Everybody’s at it. Blogging, writing articles, compiling white papers and creating infographics. My Twitter account updates every millisecond with another “5 tips to [insert business objective here]”.
With all of the Panda and Penguin malarkey over the last couple of years, SEOs have been evangelising over creating more and more content for any website. And they’re right, good content creates natural inbound links, drives people to your site and hopefully makes sure they keep coming back.
However, now everybody’s doing it, how can you gain a competitive edge? What makes your “10 steps to creating a great Facebook campaign” more relevant than any of the other 782 million search results?
(No joke, by the way…)
It may sound obvious, but make sure the content is relevant to your business. I’ve worked for various companies who jumped on the content bandwagon, targeting content to topics their customers were interested in, but not having the authority to be talking about the subject themselves.
No matter how much a company selling home insurance knows that its customers own houses, it doesn’t mean they should start up a blog about interior decorating. Although you can see the connection from an internal business point of view (and it must be more interesting than writing about insurance), you then move into a space where you’re not just competing with other insurance companies, but interior decorating sites, paint suppliers, soft furnishing companies etc. All of whom I’d probably rather go to for advice on which paint colour goes with my new taupe cushions than a company that specialises in claims management.
There are certain sectors which may not seem that exciting, and content ideas may seem a little dry. However, if you’re creating relevant, useful content that people actually need, no matter how seemingly dull, you will start to attract the customers that have a genuine need for your product or service, and are much more likely to convert.
This video is on how to fold a fitted sheet. It’s not the most exciting of subjects, but it’s been viewed almost 1.5 million times.
As we saw earlier, there are often millions of web pages out there with very similar content. The ones that really stand out, and work, are those that tell us something we didn’t know before. This can be tough, especially with the vast amount of information out there, but there is always something you can do to make your content different. (If there’s not, then maybe you should consider picking another subject).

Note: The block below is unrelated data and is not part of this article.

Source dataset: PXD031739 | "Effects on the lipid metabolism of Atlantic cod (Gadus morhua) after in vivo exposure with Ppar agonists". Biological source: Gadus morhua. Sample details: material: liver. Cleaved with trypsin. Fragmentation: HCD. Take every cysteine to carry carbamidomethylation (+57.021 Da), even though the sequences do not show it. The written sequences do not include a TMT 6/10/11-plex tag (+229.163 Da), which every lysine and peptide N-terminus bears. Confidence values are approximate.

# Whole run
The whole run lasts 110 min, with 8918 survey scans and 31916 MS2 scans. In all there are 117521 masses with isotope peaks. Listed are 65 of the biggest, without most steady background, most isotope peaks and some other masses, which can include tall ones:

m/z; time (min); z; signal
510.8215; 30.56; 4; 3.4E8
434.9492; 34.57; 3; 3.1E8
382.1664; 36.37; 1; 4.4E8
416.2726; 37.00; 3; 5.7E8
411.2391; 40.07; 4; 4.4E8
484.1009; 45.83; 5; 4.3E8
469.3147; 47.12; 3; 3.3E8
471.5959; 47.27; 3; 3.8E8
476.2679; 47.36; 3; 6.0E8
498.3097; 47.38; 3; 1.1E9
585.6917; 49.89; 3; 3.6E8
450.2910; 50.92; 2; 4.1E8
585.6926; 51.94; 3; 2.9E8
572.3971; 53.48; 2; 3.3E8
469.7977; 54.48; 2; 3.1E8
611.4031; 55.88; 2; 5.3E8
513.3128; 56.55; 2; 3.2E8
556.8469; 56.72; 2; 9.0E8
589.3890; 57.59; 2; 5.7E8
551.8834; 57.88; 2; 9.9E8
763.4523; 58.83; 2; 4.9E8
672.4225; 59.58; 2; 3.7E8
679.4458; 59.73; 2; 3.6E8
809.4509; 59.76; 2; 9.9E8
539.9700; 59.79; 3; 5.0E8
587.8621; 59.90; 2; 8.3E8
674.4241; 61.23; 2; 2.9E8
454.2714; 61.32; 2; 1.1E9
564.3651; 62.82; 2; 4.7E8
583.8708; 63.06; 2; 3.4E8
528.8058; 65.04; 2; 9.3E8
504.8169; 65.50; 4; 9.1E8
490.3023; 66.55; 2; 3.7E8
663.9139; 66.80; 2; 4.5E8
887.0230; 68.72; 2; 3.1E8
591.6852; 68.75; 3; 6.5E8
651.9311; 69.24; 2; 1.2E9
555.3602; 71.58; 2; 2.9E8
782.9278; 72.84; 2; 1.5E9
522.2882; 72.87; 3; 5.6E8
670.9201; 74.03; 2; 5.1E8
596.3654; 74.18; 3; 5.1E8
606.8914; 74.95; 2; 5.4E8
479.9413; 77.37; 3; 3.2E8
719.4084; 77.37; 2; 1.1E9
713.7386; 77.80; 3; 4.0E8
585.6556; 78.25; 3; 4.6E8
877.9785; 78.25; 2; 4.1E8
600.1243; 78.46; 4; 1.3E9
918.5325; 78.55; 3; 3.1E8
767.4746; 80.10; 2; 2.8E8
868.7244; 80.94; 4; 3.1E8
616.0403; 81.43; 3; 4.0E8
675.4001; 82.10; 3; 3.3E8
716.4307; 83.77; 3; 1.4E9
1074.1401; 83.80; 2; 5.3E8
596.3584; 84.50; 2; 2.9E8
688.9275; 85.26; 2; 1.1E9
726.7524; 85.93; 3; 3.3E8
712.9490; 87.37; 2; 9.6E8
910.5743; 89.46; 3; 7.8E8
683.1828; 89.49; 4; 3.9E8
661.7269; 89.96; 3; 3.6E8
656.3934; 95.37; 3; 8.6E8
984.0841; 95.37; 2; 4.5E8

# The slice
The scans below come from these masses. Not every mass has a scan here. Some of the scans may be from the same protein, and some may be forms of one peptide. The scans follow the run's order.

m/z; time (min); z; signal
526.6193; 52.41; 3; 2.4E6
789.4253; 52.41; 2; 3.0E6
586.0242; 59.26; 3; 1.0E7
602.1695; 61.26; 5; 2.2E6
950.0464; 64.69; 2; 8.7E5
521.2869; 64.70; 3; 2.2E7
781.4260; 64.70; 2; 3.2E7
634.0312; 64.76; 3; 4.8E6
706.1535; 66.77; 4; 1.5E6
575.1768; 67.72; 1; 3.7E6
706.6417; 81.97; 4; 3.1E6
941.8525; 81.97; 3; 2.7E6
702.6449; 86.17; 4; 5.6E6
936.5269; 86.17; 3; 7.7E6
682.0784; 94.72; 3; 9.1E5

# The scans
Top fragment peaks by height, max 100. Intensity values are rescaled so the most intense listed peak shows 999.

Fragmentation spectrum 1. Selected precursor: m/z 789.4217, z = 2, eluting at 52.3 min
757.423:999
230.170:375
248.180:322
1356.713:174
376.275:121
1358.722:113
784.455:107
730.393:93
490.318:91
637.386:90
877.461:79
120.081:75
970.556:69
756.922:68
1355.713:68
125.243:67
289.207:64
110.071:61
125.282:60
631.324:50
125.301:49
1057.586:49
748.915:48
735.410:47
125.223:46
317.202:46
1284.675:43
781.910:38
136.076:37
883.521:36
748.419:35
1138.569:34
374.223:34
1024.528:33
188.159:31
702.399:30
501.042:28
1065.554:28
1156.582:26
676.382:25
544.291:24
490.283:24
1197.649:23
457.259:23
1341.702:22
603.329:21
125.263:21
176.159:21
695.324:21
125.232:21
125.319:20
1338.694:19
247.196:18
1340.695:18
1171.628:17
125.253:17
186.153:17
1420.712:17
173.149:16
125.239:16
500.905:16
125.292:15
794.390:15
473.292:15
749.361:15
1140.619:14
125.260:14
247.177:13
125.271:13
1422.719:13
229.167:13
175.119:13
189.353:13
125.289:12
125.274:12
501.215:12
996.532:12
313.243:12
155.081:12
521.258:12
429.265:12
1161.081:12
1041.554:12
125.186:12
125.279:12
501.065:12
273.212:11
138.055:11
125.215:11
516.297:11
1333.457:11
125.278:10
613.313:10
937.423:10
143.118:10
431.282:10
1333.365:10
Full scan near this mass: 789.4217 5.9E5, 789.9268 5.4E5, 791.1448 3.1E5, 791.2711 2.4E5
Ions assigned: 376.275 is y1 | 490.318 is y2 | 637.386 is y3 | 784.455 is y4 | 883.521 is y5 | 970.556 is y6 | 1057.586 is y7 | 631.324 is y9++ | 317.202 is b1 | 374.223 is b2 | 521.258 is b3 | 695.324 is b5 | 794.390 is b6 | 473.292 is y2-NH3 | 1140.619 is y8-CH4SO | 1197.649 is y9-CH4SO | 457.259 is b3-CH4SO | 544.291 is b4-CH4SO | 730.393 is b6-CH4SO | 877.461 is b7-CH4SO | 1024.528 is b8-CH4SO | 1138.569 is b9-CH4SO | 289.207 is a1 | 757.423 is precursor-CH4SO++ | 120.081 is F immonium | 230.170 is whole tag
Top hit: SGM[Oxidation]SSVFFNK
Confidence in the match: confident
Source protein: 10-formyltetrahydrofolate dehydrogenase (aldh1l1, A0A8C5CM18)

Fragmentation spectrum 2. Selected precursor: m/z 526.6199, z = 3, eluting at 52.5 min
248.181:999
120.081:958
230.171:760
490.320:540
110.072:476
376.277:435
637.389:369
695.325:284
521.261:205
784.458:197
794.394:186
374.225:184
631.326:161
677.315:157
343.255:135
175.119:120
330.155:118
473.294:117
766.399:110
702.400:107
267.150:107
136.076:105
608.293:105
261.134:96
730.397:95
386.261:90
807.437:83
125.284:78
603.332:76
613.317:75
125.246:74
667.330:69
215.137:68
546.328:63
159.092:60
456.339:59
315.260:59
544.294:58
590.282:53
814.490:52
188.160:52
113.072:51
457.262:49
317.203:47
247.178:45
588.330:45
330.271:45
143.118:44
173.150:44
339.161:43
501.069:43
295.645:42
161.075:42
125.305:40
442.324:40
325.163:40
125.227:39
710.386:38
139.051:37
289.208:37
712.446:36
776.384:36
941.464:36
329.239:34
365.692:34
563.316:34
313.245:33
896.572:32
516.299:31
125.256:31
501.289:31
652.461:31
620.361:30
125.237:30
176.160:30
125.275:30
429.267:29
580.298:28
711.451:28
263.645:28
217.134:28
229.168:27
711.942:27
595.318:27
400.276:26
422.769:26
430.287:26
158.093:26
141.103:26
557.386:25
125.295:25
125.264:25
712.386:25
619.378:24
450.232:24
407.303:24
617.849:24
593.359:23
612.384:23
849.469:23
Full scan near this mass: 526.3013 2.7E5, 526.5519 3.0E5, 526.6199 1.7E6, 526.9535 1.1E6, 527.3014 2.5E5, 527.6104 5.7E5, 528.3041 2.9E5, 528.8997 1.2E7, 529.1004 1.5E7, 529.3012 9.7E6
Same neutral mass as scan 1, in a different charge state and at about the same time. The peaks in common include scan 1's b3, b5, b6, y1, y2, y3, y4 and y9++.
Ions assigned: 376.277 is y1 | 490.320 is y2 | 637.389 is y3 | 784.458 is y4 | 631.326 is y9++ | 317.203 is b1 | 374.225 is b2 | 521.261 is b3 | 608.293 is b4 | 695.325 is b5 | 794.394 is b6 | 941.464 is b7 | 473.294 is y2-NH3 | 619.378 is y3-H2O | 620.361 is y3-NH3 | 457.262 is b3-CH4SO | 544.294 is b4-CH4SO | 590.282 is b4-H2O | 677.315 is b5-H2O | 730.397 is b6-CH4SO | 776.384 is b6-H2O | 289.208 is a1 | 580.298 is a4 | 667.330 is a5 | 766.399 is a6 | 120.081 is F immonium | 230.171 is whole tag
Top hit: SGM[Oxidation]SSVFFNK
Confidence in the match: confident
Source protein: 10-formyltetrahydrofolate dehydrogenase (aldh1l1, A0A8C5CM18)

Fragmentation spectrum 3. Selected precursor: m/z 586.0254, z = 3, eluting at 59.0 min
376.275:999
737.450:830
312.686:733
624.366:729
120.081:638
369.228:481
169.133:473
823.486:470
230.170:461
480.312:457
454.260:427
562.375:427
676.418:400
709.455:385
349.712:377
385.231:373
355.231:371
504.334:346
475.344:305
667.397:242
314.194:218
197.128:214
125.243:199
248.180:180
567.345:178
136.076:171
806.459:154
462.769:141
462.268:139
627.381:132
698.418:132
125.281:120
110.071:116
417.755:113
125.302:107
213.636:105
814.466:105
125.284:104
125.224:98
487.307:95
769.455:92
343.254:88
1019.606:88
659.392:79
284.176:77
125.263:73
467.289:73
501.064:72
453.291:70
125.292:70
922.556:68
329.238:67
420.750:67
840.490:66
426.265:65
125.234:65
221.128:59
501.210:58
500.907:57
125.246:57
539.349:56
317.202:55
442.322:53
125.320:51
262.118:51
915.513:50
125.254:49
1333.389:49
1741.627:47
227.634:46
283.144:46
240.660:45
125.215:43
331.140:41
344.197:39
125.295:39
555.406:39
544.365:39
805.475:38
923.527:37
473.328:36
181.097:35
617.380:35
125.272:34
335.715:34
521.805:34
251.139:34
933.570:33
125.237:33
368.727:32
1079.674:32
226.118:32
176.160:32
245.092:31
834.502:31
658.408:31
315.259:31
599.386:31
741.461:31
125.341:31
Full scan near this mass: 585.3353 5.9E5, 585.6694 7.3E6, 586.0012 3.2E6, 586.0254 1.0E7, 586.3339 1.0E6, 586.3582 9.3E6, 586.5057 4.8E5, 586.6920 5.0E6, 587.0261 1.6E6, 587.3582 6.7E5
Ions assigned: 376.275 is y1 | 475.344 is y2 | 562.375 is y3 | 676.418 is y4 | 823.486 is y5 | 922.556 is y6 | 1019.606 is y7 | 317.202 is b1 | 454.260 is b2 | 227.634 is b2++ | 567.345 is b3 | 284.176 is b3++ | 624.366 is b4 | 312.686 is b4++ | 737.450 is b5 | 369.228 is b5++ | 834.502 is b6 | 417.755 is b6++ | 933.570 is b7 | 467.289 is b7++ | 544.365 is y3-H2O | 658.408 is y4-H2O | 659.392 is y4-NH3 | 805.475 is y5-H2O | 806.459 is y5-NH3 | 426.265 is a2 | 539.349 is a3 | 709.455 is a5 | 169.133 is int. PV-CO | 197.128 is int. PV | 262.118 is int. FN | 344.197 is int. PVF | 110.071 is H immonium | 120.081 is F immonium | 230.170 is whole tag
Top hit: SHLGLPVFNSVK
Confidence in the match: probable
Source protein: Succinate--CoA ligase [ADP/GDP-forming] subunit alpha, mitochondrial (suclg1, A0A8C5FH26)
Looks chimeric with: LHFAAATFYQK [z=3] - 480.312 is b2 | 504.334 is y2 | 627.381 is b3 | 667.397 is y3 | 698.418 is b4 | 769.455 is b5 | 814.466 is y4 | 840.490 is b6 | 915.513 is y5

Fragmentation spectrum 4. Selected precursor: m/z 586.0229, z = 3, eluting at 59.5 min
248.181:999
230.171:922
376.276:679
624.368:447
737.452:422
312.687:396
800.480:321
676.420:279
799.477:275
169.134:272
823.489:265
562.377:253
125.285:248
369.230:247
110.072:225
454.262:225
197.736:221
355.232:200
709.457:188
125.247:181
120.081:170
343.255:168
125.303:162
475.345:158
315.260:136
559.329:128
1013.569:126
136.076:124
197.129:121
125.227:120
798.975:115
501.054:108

Some ways you could consider making your content more individual are:
- If it’s a popular topic, add your opinion. If you’re an expert, your readers will be interested in knowing what you think.
- Add in examples from your own experience or data you’ve collected. This will be something only you have.
- Consider using different formats. If everybody’s writing a guide on your subject, could it also work as a video? Do you have any stats that could make an interesting infographic?
It’s not necessarily a case of finding a brand new subject to talk about, but just doing it in a more original way.
Often clients will say to me that they don’t want to share too much content publicly, in case a competitor sees it. Or they feel they’re giving away too much information, so that potential customers won’t actually need their service. I think one of the best sites that show how genuine sharing can really work is SEOMoz. They have a fantastic library of resources taking people step by step from the basics of SEO to the most recent research and findings.
I’ve used this free information for a while and been very grateful for it. It also meant that when I was in the market for a paid-for SEO tool, they were the first place I went.
If you can set your site up as the most authoritative in your market, it may not result in immediate conversions, but it will result in repeat visitors, loyal advocates, word of mouth marketing and eventual sales. If you write some genuinely interesting information for your target market, they will share it too – for free.
This blog was inspired by content overload. As competition increases and inbound marketing starts to take over from traditional digital methods, it’s only going to get more difficult. This blog isn’t finished! I’ll add to it next time…